As the fighting died out around the ruins of the Octagon House on the evening of May 17, 1864, Confederate Gen. Joseph Johnston finally came up with a plan to deliver a blow to Sherman’s forces. Running south from Adairsville were two roads: One headed directly south over a ridge known as the Gravely Plateau to the town of Cassville while the other headed south west to the town of Kingston. Johnston’s plan called for Polk’s and Hood’s Corps to make their way directly to Cassville while Hardee maintained contact with the head of Sherman’s column and direct them to Kingston. Johnston’s move forced Sherman to split his forces and gave him the opportunity to pounce on a part of Sherman’s forces with odds on his side.
On the morning of the 18th, Sherman took the bait for Johnston’s trap, sending Thomas’s Army of the Cumberland and McPherson’s Army of the Tennessee after Hardee while directing Schofield’s Army of the Ohio and some cavalry to move toward Cassville. At Cassville, Johnston set his ambush. Polk’s troops entrenched upon a ridge facing north and the crossing of Two Run Creek, directly blocking Schofield’s advance, while Hood deployed along a ridge a short distance to the east, ready to strike Schofield’s left flank that would land a devastating blow while Sherman and the rest of the Union forces were out of supporting distance.
Johnston issued orders early on the morning of the 19th, bolding telling his men, “Soldiers of the Army of Tennessee, you have displayed the highest quality of the soldier—firmness in combat, patience under toil. By your courage and skill, you have repulsed every assault of the enemy….You now will turn and march to meet his advancing columns. Fully confiding in the conduct of your officers, the courage of the soldiers, I lead you to battle!”
Johnston then examined Hood’s and Polk’s positions and waited as word arrived from Hardee that he was feeling pressure from the rest of Sherman’s forces. By 10 am, Johnston felt that Schofield was fully in his trap and sent word for Hood to attack and “make quick work” of the Federals.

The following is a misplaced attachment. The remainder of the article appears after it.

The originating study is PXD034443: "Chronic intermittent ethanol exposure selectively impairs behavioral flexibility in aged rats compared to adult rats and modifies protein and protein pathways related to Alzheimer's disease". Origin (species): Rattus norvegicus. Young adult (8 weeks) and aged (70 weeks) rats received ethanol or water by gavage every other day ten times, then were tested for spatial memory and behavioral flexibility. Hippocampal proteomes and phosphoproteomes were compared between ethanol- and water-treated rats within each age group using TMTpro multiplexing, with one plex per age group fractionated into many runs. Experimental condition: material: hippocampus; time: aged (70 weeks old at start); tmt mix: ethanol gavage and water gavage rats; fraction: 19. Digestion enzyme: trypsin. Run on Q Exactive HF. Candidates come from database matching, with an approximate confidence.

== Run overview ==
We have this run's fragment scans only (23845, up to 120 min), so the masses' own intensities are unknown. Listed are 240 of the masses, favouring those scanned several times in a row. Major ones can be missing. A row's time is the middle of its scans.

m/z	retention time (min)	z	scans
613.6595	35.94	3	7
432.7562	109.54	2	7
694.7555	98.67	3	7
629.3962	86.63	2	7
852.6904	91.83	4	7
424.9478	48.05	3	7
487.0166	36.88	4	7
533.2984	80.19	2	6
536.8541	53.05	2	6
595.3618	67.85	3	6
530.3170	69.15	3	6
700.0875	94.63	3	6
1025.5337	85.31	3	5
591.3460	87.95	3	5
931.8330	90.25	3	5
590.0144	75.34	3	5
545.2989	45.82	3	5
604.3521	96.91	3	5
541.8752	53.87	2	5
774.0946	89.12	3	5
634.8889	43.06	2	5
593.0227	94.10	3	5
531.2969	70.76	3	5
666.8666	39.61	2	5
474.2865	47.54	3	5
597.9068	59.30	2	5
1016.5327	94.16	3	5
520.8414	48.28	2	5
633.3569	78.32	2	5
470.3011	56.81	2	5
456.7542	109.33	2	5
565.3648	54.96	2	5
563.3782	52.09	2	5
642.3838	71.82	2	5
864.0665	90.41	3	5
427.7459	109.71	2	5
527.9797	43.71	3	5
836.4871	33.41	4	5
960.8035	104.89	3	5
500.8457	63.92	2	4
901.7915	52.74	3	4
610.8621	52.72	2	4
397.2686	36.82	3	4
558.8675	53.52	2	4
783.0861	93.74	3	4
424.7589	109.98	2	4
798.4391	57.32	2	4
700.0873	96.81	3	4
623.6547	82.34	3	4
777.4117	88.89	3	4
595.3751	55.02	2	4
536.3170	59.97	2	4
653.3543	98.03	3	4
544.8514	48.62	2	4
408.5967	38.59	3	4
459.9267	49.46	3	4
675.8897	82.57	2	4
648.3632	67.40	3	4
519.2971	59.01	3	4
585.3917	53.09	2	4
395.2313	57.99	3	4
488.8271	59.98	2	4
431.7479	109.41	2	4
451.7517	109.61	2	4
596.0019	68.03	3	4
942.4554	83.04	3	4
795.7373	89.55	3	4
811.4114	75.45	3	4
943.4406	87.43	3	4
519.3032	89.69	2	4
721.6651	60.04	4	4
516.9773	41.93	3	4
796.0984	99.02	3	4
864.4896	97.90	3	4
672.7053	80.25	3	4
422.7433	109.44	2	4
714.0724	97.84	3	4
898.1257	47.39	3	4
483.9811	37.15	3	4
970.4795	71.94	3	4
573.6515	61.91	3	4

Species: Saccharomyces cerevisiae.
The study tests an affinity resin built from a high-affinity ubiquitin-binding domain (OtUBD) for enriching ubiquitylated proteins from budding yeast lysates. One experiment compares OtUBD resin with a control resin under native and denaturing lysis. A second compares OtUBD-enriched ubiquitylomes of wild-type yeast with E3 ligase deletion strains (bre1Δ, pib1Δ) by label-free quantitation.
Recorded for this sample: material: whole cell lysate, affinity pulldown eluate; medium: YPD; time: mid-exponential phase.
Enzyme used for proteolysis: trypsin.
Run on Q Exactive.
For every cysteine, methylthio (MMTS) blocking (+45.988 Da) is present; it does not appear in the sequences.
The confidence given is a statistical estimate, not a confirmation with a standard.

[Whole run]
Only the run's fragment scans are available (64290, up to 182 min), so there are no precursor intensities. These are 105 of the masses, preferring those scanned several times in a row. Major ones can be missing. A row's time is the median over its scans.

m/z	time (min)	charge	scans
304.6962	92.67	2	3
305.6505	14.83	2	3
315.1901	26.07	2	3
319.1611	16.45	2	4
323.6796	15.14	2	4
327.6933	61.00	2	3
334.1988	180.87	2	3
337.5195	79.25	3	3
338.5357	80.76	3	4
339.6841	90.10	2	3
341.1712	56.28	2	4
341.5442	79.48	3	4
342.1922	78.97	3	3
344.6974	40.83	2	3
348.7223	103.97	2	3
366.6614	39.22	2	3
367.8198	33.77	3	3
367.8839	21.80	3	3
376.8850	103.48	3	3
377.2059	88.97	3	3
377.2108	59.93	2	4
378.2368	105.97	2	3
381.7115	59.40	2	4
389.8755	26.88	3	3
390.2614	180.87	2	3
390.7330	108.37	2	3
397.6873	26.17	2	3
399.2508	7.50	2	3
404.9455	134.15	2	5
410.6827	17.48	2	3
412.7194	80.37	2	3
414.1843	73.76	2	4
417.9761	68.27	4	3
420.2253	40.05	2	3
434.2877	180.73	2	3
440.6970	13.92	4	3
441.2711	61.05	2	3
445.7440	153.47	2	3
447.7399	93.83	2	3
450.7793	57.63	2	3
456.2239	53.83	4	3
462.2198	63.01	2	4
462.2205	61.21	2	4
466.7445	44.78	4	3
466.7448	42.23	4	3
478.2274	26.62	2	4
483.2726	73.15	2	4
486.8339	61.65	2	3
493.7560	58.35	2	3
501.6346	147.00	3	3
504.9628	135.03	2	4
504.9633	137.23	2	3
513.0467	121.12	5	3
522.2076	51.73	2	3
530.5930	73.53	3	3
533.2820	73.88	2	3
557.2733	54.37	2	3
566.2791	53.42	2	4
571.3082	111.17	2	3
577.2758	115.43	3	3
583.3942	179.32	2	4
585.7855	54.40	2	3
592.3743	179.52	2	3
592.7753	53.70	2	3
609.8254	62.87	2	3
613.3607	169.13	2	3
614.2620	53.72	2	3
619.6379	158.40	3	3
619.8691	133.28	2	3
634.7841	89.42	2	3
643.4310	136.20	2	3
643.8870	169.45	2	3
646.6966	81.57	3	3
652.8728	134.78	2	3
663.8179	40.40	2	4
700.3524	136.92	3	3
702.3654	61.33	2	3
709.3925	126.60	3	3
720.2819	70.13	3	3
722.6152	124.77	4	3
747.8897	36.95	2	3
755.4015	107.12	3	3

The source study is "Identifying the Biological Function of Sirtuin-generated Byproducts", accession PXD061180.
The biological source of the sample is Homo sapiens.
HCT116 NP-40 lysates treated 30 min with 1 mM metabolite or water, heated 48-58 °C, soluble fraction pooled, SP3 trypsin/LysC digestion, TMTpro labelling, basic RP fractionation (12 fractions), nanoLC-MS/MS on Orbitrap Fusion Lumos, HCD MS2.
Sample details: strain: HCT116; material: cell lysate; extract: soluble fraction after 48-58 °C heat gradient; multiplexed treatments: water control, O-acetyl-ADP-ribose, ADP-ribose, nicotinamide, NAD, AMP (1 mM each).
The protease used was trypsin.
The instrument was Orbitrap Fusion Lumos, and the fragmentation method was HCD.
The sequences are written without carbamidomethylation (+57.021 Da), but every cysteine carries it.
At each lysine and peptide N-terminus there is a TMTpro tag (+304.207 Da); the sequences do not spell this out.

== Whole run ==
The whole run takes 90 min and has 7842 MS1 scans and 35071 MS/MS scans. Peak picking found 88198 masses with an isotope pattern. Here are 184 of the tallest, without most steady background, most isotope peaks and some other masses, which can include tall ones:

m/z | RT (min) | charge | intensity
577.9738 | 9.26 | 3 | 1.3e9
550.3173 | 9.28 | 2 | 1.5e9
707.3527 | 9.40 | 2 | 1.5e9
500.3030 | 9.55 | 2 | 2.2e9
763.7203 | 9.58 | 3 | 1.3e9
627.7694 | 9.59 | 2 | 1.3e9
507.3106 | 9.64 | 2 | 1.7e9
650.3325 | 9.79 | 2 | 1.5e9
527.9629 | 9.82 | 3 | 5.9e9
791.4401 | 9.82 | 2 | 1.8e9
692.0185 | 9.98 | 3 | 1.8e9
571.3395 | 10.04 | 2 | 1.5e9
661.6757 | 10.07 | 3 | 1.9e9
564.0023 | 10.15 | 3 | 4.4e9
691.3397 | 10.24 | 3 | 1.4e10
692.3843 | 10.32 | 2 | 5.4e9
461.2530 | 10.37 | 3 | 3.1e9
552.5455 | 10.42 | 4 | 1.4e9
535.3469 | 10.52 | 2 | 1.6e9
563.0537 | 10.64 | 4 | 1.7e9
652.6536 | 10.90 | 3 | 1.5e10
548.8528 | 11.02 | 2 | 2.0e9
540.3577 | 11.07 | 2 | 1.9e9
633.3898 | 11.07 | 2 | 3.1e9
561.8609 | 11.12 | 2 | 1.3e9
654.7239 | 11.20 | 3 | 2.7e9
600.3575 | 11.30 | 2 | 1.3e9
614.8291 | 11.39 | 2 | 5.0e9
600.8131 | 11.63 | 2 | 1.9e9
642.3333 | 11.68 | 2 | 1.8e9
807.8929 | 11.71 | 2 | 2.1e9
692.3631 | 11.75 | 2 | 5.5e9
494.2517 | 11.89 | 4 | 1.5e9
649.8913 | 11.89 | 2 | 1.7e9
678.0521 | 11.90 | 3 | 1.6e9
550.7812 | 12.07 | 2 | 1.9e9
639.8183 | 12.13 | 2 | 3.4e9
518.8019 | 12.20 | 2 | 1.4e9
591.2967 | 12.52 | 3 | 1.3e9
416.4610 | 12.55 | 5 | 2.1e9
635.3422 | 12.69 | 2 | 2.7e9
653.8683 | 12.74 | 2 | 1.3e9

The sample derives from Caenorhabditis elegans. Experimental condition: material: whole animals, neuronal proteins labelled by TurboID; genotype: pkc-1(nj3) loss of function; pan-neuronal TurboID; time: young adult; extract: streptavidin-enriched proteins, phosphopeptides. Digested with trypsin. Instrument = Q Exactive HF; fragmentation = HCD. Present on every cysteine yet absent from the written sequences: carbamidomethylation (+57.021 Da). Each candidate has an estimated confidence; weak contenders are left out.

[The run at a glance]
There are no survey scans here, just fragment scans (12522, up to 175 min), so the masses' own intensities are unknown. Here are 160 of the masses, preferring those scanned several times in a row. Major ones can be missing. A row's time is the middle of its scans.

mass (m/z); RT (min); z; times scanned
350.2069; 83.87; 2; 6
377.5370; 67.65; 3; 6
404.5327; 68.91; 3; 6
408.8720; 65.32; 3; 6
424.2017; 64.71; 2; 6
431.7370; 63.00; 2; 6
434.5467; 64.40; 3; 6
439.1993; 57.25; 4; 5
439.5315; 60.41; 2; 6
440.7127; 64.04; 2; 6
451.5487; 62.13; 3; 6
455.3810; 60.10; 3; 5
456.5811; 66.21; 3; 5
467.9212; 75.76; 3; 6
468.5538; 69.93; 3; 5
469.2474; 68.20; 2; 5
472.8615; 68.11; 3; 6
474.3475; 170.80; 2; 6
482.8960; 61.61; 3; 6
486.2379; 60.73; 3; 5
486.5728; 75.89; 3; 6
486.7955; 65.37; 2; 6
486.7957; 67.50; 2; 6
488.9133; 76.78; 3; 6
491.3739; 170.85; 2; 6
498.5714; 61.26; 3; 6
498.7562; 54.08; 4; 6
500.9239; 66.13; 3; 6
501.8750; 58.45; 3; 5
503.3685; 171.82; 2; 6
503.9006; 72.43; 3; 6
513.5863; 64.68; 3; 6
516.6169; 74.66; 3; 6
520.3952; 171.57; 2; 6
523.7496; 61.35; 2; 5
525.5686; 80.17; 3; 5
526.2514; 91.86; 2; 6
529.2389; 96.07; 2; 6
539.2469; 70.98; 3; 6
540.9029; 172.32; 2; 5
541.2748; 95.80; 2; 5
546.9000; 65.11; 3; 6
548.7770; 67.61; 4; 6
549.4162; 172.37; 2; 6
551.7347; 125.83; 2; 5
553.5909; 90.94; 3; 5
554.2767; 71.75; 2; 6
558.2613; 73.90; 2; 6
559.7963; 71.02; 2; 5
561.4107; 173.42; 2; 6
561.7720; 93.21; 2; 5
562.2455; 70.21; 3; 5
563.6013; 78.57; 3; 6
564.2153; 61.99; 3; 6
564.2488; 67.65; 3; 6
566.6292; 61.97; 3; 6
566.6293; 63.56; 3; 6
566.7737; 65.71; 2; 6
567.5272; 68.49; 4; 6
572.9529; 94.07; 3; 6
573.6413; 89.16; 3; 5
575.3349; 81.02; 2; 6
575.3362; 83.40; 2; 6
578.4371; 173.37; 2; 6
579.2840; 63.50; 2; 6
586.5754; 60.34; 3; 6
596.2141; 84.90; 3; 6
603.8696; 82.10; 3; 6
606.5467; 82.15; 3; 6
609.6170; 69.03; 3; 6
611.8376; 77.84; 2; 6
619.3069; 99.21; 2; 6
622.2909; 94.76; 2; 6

However, Johnston soon received astonishing news from Hood: “And they are on me too! The cavalry gave me no warning…. I am now falling back to form a new line farther to the rear.”
Ed McCook’s cavalry had ranged to the east of Schofield to strike at the railroad and had stumbled upon Hood’s rear, where they attacked a portion of Maj. Gen. Carter Stevenson’s division. Stevenson reacted quickly and repulsed McCook, but the damage was done. Hood was unnerved and ordered his entire Corps back, ending any chance of dealing a blow to Schofield.
Johnston ordered Polk back to join Hood on a ridge about a mile away on the east side of Cassville, where he was joined a little later by Hardee.
Johnston now prepared to face Sherman’s whole force in battle again, with the terrain to his advantage—“the best I saw occupied during the war,” he later wrote. However, he soon learned at a meeting with his principle officers that the position was not a good as he supposed because it could be enfiladed by Union artillery. “I therefore yielded,” Johnston now bitterly concluded, “and the army crossed the Etowah on the 20th—a step I have regretted ever since.”
Sherman pushed on in pursuit, crossing over the Etowah River, noting, “The Etowah is the Rubicon of Georgia. We are now in motion like a vast hive of bees….” Johnston found hope again quickly, taking a strong defensive position in the Allatoona Mountains along the Western and Atlantic Railroad. However, Sherman was unwilling to confront Johnston there and instead opting for a wide flanking movement to the west toward the town of Dallas. Sherman’s men moved from the rugged terrain and downward into a region of pine trees where little air seemed to circulate—and area that would soon become known as “The Hell Hole.”